For technical reasons, the pitch of the first note, which sets the tonic, is not important, only its duration, which would be about one in six different choices. To honor the recent passing of James Garner, I'll use Mike Post's opening theme to The Rockford Files as an example. The initial musical phrase, which instantly identifies this melody, has ten notes. This is just one melody of 6 x (48)9 = 8,115,632,763,568,128 possible ten note melodies.

Just as in English, where "u" will follow "q" with nearly a hundred percent certainty, there's a greater probability that some note will follow others in a melody. This reduces the number of "musical" melodies considerably, so that there are actually more like 1012 "musical" melodies. This is a large number, but much smaller than 1016. It still appears that an adequate analysis might need a supercomputer.

This estimate shows that there are still many more songs forthcoming from "Tin Pan Alley," which has apparently emigrated to Sweden, as the composition credits of Max Martin demonstrate. Instead of tackling the problem of deciding which new melodies will be hits, two computer scientists at Lawrence Technological University (Southfield, Michigan) have developed an artificial intelligence algorithm for analysis and comparison of musical styles. Interestingly, they use audio analysis tools they had developed for analysis of whale song.[6-7]

Plaque marking Tin Pan Alley, New York City

A plaque marking the area of Tin Pan Alley in New York City.

London, England, has its own Tin Pan Alley at Denmark Street.

(Photograph by Ben Sutherland, via Wikimedia Commons.)


Their analysis program takes as an input the audio recording, itself.[6-7] This is converted into a series of spectrograms, and they use image analysis techniques to convert these into a set of 2883 numbers that allow comparison with other pieces of music.[6-7] The comparison between songs is done using the common weighted K-nearest neighbor scheme by which it was possible to automatically arrange the thirteen Beatles studio albums in their chronological order.[6-7] The algorithm correctly placed "Let It Be," the last released album, before "Abbey Road," a fact consistent with their recording chronology.[7] Similar results were obtained for other musical groups.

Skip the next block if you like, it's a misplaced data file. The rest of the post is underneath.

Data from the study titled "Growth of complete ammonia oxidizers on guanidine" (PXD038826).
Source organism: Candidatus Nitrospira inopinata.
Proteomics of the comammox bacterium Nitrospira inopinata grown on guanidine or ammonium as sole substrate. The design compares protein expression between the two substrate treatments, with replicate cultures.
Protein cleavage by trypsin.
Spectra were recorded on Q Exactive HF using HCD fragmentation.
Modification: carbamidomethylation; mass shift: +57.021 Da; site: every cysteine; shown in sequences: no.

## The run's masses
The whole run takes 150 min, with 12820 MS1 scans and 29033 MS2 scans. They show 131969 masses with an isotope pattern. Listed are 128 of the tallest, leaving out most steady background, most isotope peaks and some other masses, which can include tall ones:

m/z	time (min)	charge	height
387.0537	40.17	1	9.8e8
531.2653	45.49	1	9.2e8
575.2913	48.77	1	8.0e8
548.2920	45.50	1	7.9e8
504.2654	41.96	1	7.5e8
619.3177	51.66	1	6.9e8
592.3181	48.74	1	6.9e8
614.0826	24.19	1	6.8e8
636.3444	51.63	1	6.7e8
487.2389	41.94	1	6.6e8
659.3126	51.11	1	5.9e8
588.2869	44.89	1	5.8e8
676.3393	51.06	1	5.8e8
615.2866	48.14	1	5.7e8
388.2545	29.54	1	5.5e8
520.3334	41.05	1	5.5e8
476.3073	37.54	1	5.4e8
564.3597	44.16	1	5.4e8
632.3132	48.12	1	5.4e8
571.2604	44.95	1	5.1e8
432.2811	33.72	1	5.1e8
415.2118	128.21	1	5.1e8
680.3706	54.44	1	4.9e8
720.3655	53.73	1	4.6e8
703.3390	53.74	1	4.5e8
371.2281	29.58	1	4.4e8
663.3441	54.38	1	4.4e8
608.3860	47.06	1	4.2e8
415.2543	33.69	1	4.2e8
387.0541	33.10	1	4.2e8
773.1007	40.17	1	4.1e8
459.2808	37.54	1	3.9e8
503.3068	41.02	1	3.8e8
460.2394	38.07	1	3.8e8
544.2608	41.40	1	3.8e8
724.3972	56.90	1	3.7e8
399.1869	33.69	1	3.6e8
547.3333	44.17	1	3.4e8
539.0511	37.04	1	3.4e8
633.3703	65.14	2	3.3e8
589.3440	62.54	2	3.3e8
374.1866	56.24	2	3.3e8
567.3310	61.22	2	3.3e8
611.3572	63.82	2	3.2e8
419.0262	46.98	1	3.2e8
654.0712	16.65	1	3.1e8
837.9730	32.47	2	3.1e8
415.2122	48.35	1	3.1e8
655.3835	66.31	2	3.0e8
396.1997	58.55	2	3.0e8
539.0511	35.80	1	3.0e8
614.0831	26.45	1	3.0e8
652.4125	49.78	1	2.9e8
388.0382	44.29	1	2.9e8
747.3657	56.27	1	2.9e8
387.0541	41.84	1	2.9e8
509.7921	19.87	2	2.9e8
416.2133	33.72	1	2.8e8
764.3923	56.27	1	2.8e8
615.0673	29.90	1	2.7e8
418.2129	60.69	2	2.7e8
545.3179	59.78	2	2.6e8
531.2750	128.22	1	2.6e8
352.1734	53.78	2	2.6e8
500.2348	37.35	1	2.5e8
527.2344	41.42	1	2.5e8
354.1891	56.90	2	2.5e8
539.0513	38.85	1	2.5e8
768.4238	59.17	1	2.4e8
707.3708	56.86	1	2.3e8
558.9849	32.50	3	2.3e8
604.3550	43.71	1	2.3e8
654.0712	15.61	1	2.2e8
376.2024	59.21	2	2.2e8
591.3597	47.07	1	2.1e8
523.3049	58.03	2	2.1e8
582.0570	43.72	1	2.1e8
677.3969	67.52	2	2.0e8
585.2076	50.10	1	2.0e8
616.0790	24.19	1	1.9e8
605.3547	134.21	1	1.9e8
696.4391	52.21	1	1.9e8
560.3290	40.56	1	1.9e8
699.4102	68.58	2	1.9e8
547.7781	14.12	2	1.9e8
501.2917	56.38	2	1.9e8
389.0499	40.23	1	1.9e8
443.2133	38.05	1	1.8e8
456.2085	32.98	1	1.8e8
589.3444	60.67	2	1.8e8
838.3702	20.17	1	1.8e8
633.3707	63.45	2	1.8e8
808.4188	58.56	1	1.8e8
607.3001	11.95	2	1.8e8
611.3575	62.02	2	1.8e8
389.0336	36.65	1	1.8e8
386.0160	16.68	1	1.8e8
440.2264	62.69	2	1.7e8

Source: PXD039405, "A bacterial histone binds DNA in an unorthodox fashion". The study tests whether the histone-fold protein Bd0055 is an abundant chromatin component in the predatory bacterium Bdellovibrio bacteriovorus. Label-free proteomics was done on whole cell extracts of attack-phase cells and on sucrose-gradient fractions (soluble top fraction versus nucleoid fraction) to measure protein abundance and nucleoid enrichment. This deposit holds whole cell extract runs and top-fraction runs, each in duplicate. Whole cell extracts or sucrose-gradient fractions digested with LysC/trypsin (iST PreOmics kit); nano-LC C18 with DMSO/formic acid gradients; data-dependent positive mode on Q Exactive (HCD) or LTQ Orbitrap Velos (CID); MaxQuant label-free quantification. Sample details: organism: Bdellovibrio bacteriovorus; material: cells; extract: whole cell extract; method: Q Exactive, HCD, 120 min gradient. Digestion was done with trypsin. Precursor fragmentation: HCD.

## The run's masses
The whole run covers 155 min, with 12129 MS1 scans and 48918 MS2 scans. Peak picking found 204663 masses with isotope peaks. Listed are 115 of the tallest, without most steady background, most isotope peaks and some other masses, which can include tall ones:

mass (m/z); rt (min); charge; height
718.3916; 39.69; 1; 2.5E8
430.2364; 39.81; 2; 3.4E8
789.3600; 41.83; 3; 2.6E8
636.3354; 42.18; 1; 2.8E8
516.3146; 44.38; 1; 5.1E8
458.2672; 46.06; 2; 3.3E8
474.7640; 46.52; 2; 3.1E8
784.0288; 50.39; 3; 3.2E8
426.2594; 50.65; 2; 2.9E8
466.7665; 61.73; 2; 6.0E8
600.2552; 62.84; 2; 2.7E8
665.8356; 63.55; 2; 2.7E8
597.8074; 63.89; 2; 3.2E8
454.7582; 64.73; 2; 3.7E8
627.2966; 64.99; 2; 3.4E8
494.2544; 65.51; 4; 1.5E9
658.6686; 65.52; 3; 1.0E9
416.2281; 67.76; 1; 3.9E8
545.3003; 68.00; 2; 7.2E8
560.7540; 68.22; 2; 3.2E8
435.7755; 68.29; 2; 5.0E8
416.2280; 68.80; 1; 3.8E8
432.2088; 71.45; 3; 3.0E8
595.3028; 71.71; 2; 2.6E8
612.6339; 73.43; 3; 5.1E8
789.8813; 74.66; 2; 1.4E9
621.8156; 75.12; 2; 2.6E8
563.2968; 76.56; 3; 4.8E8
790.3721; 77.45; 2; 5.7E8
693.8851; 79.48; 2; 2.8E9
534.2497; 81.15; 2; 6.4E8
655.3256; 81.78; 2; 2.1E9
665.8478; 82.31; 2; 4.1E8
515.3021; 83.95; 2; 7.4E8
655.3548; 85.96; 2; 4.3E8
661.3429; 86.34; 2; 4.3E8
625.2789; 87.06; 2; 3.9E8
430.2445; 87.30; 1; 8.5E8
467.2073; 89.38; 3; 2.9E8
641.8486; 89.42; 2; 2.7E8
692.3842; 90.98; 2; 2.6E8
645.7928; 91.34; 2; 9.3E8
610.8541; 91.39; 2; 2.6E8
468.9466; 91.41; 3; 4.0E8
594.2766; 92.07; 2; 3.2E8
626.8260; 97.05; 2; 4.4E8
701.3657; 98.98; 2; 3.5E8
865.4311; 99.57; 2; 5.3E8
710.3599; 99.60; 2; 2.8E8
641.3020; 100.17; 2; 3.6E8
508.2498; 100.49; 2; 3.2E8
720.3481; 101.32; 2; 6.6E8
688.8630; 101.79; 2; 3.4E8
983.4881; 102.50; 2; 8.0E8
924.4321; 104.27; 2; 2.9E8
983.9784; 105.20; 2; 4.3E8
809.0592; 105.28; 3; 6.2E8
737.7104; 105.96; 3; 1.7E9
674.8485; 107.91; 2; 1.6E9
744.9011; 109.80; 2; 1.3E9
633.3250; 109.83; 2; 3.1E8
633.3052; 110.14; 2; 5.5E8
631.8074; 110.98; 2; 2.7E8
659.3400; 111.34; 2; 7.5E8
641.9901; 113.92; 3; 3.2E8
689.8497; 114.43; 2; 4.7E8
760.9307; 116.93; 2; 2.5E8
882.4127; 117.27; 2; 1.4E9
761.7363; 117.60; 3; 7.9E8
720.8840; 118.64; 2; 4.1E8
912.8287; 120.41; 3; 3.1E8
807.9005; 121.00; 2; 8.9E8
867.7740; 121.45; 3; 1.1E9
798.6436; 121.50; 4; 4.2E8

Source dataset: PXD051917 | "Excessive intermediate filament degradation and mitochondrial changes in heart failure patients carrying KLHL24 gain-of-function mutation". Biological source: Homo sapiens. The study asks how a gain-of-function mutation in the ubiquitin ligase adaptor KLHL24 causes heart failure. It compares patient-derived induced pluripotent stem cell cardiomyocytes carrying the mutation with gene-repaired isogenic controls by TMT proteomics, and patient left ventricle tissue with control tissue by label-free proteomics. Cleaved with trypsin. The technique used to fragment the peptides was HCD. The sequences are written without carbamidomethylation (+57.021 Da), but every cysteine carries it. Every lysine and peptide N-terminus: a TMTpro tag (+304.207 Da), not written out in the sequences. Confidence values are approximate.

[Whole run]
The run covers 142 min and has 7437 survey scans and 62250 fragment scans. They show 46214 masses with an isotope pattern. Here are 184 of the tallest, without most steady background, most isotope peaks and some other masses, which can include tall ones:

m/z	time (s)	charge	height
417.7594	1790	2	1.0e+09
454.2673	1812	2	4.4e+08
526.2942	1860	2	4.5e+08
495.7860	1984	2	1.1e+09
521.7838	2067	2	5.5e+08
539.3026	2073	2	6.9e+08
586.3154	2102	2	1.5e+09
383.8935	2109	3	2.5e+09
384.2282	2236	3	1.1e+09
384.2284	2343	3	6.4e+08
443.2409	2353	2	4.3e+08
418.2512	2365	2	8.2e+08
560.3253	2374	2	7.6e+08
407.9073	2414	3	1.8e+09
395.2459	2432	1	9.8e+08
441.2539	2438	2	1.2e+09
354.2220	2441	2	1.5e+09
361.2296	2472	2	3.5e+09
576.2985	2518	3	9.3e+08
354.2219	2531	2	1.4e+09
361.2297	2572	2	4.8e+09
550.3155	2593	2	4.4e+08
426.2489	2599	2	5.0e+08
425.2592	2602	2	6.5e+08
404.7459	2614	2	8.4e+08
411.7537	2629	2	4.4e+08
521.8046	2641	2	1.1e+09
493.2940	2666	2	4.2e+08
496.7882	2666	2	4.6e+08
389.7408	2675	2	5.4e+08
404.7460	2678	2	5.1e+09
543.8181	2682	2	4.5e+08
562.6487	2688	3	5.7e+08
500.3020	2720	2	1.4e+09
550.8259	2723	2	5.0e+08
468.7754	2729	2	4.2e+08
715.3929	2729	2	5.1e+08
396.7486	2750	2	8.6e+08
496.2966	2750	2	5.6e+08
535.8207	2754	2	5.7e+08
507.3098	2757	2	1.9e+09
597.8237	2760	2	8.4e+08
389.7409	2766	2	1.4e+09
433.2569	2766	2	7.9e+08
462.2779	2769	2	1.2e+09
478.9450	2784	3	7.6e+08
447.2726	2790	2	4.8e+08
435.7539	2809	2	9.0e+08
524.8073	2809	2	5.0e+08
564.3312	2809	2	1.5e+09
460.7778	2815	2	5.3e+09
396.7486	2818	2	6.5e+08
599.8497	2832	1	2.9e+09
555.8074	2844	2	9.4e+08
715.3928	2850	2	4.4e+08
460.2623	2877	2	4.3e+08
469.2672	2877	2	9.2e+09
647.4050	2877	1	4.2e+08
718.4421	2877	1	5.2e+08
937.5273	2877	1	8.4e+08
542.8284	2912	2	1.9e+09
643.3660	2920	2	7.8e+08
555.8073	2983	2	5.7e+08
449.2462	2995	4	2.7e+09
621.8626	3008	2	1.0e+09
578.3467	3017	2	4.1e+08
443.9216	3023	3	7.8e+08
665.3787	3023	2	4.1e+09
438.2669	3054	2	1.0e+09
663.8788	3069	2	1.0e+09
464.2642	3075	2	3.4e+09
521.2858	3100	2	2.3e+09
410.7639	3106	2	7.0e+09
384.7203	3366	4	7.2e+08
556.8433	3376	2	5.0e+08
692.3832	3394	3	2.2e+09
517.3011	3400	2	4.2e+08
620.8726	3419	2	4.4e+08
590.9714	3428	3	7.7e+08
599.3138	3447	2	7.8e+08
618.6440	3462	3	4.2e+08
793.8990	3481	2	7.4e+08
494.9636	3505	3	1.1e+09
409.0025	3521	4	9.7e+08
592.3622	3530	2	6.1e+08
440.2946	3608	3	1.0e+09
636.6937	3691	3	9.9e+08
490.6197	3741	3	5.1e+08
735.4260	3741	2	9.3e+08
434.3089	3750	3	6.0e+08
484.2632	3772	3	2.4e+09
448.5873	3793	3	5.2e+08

The algorithm attempts to derive a representation of a recording's "DNA." The utility of this type of analysis is highlighted by the recently announced acquisition of Booklamp by Apple. Booklamp worked on what it called its Book Genome Project that analyzed book qualities like action, viewpoint and dialog to derive a book's "DNA."[8]

References:

  1. A.G. Bell, "Apparatus for Signaling and Communicating, called Photophone," US Patent No. 235,199, December 7, 1880.
  2. Howard L Daniels, "Electromagnetic oscillograph," US Patent No. 2,466,691, April 12, 1949.
  3. Alok Jha, "Music machine to predict tomorrow's hits - Scientists teach computer how to analyse songs," The Guardian (UK), January 16, 2006.
  4. by Laura Sydell, "New Music Software Predicts The Hits," NPR, October 12, 2009.
  5. Joanne Fryer, "Can science predict a hit song?" University of Bristol Press Release, December 17, 2011.
  6. Joe George and Lior Shamir, "Computer analysis of similarities between albums in popular music," Pattern Recognition Letters, vol. 45, (August 1, 2014), pp. 78-84.
  7. Artificial intelligence identifies the musical progression of the Beatles, Lawrence Technological University Press Release, July 24, 2014.
  8. Nate Hoffelder, "Apple Acquires Booklamp," Digital Reader, July 25, 2014 .